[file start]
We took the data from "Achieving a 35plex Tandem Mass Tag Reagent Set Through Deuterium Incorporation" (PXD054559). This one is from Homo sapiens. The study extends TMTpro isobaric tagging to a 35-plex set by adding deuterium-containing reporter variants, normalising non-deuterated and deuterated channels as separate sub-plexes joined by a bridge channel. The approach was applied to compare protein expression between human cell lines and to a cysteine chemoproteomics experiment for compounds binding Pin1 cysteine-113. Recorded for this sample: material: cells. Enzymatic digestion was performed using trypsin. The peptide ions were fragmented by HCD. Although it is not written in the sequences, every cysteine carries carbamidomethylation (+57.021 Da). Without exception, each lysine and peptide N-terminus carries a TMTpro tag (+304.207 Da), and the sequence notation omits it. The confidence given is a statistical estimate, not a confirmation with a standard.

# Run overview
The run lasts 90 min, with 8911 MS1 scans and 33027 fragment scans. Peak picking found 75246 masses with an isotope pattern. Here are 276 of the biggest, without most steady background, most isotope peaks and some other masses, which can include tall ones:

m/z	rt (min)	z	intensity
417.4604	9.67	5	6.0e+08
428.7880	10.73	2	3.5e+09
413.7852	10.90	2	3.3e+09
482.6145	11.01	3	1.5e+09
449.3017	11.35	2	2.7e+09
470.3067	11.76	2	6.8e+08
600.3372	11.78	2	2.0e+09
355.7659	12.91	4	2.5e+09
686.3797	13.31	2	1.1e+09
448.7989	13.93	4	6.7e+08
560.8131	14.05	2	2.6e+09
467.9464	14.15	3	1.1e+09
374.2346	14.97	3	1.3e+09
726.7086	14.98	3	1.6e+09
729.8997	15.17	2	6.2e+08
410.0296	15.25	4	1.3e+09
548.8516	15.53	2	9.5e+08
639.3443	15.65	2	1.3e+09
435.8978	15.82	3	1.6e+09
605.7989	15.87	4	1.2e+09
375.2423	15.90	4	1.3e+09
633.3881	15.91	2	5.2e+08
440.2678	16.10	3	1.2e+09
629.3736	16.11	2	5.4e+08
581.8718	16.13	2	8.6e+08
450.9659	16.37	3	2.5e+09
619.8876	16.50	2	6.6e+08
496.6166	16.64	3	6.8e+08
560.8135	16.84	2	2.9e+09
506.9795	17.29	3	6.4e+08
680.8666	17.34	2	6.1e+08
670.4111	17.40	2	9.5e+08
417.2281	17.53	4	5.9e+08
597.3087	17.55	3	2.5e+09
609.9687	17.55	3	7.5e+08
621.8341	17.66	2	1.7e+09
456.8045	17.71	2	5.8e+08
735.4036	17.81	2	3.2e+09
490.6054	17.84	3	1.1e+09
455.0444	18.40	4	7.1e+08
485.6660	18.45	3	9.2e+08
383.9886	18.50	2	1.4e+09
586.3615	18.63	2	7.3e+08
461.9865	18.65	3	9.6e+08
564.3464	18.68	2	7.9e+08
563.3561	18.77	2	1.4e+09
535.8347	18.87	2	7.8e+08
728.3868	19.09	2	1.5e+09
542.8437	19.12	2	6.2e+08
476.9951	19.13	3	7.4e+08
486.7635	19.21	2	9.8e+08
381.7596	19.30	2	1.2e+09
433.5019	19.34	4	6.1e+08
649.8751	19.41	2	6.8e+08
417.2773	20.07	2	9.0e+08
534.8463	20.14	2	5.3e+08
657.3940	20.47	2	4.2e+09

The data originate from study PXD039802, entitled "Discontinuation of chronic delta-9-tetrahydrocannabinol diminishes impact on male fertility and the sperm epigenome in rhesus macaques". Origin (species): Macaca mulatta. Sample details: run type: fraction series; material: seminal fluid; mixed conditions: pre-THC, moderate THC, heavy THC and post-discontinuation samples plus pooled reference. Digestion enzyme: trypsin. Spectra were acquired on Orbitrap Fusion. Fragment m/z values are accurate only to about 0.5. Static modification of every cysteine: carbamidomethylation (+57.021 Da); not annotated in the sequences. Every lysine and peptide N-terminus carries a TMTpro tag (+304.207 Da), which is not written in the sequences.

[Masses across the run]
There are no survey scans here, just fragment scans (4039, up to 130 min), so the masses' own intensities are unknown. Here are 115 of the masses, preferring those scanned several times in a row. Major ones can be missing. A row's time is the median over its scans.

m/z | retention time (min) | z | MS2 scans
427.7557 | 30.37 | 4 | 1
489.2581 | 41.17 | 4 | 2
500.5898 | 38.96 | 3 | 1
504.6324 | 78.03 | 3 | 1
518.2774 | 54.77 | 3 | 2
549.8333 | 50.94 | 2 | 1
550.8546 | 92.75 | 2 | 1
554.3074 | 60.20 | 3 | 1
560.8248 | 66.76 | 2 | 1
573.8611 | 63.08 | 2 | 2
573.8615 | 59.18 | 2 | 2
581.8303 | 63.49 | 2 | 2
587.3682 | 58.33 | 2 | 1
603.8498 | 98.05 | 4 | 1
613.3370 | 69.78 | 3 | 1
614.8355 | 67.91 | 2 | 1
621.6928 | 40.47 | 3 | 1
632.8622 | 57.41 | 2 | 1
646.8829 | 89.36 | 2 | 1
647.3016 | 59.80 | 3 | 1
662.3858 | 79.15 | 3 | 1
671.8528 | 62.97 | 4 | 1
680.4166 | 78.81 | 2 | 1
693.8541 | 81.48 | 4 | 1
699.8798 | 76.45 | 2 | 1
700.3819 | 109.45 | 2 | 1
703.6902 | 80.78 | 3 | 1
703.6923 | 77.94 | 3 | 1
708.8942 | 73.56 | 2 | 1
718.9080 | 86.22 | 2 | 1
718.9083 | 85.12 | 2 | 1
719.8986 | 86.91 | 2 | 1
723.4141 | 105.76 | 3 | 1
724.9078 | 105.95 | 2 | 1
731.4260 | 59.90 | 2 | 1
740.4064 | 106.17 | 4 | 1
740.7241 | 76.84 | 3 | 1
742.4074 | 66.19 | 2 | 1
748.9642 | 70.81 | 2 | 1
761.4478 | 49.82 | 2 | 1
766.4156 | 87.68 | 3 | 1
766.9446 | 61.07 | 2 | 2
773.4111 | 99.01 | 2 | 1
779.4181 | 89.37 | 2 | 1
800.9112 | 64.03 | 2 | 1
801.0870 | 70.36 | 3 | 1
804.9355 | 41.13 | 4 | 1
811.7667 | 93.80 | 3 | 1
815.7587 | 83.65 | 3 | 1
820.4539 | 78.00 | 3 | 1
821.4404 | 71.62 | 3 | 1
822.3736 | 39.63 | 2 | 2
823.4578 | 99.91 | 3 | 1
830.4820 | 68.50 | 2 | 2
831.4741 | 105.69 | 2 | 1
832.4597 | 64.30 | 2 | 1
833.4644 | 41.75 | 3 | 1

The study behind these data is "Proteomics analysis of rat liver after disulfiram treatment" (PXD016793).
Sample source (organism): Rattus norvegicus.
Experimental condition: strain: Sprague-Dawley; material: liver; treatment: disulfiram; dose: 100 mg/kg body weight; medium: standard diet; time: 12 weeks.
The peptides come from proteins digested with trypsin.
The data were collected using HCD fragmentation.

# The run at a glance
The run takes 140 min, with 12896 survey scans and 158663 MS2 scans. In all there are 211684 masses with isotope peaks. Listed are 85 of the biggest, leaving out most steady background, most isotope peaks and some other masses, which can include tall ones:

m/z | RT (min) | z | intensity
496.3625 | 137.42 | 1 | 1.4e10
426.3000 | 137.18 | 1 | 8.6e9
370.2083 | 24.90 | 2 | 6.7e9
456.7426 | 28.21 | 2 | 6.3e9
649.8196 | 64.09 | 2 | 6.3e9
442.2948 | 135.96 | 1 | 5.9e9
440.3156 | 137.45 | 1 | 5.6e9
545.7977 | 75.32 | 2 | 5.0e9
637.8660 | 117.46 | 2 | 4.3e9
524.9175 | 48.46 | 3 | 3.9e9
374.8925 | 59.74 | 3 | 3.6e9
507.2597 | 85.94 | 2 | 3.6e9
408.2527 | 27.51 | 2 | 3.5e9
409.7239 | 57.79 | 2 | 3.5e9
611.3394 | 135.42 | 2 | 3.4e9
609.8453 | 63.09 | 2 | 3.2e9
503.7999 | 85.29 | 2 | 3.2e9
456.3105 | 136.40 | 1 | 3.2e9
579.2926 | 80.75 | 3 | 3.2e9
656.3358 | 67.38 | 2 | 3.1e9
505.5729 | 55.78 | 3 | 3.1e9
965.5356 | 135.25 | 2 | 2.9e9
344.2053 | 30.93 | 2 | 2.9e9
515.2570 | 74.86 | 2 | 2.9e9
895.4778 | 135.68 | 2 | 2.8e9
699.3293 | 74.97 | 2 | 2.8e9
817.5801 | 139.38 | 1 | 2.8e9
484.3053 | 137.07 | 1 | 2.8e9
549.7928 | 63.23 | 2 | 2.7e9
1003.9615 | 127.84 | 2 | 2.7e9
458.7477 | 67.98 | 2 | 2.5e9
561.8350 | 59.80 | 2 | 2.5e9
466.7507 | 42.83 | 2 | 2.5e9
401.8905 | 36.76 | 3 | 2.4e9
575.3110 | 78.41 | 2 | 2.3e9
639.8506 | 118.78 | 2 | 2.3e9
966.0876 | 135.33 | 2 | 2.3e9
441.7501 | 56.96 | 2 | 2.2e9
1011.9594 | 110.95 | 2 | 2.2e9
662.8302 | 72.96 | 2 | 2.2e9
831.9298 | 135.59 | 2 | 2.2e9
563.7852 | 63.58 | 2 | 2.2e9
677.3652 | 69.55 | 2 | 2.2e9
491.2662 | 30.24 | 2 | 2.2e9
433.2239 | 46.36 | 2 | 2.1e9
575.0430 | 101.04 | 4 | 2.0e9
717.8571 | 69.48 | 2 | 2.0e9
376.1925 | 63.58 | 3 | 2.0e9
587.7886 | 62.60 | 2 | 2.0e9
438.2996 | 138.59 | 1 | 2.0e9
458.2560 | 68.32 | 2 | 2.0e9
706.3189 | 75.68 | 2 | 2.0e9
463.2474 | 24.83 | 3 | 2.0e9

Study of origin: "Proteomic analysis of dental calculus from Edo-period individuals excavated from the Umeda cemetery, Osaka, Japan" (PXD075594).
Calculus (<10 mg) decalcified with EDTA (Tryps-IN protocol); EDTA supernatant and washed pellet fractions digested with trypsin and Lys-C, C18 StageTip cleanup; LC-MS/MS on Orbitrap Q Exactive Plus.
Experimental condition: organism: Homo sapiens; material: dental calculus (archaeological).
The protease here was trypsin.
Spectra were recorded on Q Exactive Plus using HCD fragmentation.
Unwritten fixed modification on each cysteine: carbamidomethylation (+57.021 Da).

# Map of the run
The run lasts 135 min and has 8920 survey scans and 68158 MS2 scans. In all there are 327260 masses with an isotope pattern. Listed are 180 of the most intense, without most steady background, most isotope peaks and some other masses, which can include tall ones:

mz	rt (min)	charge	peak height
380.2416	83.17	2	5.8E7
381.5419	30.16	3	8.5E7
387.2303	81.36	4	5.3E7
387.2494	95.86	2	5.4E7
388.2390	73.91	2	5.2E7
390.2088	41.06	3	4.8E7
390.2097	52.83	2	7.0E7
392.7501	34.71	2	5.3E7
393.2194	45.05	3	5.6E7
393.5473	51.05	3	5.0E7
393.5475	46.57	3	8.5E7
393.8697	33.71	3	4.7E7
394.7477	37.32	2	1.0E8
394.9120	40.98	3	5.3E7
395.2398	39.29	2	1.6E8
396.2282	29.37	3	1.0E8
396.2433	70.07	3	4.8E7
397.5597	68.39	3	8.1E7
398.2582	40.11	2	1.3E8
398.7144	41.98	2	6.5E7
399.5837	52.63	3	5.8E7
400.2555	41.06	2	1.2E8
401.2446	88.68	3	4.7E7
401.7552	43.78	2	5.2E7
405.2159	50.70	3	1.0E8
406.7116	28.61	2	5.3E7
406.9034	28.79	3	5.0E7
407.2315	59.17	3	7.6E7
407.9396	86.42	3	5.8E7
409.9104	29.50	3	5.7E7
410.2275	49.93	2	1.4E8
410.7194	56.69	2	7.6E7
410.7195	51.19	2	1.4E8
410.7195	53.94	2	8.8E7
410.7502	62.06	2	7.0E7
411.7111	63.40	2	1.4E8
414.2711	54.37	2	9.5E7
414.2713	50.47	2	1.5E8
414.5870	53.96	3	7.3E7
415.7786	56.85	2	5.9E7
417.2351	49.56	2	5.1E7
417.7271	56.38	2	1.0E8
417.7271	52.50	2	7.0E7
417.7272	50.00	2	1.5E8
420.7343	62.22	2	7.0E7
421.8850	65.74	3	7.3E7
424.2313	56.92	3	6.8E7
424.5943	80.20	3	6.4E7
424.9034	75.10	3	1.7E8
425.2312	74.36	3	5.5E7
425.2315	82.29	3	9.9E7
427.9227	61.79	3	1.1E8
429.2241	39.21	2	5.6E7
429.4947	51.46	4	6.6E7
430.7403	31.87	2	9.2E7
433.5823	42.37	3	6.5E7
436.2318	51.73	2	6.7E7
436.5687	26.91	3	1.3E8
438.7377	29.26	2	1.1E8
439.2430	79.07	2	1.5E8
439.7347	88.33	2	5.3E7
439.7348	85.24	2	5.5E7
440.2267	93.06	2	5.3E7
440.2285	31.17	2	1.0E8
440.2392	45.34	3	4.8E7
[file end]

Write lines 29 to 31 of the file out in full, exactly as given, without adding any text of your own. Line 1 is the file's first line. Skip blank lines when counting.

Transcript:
581.8718	16.13	2	8.6e+08
450.9659	16.37	3	2.5e+09
619.8876	16.50	2	6.6e+08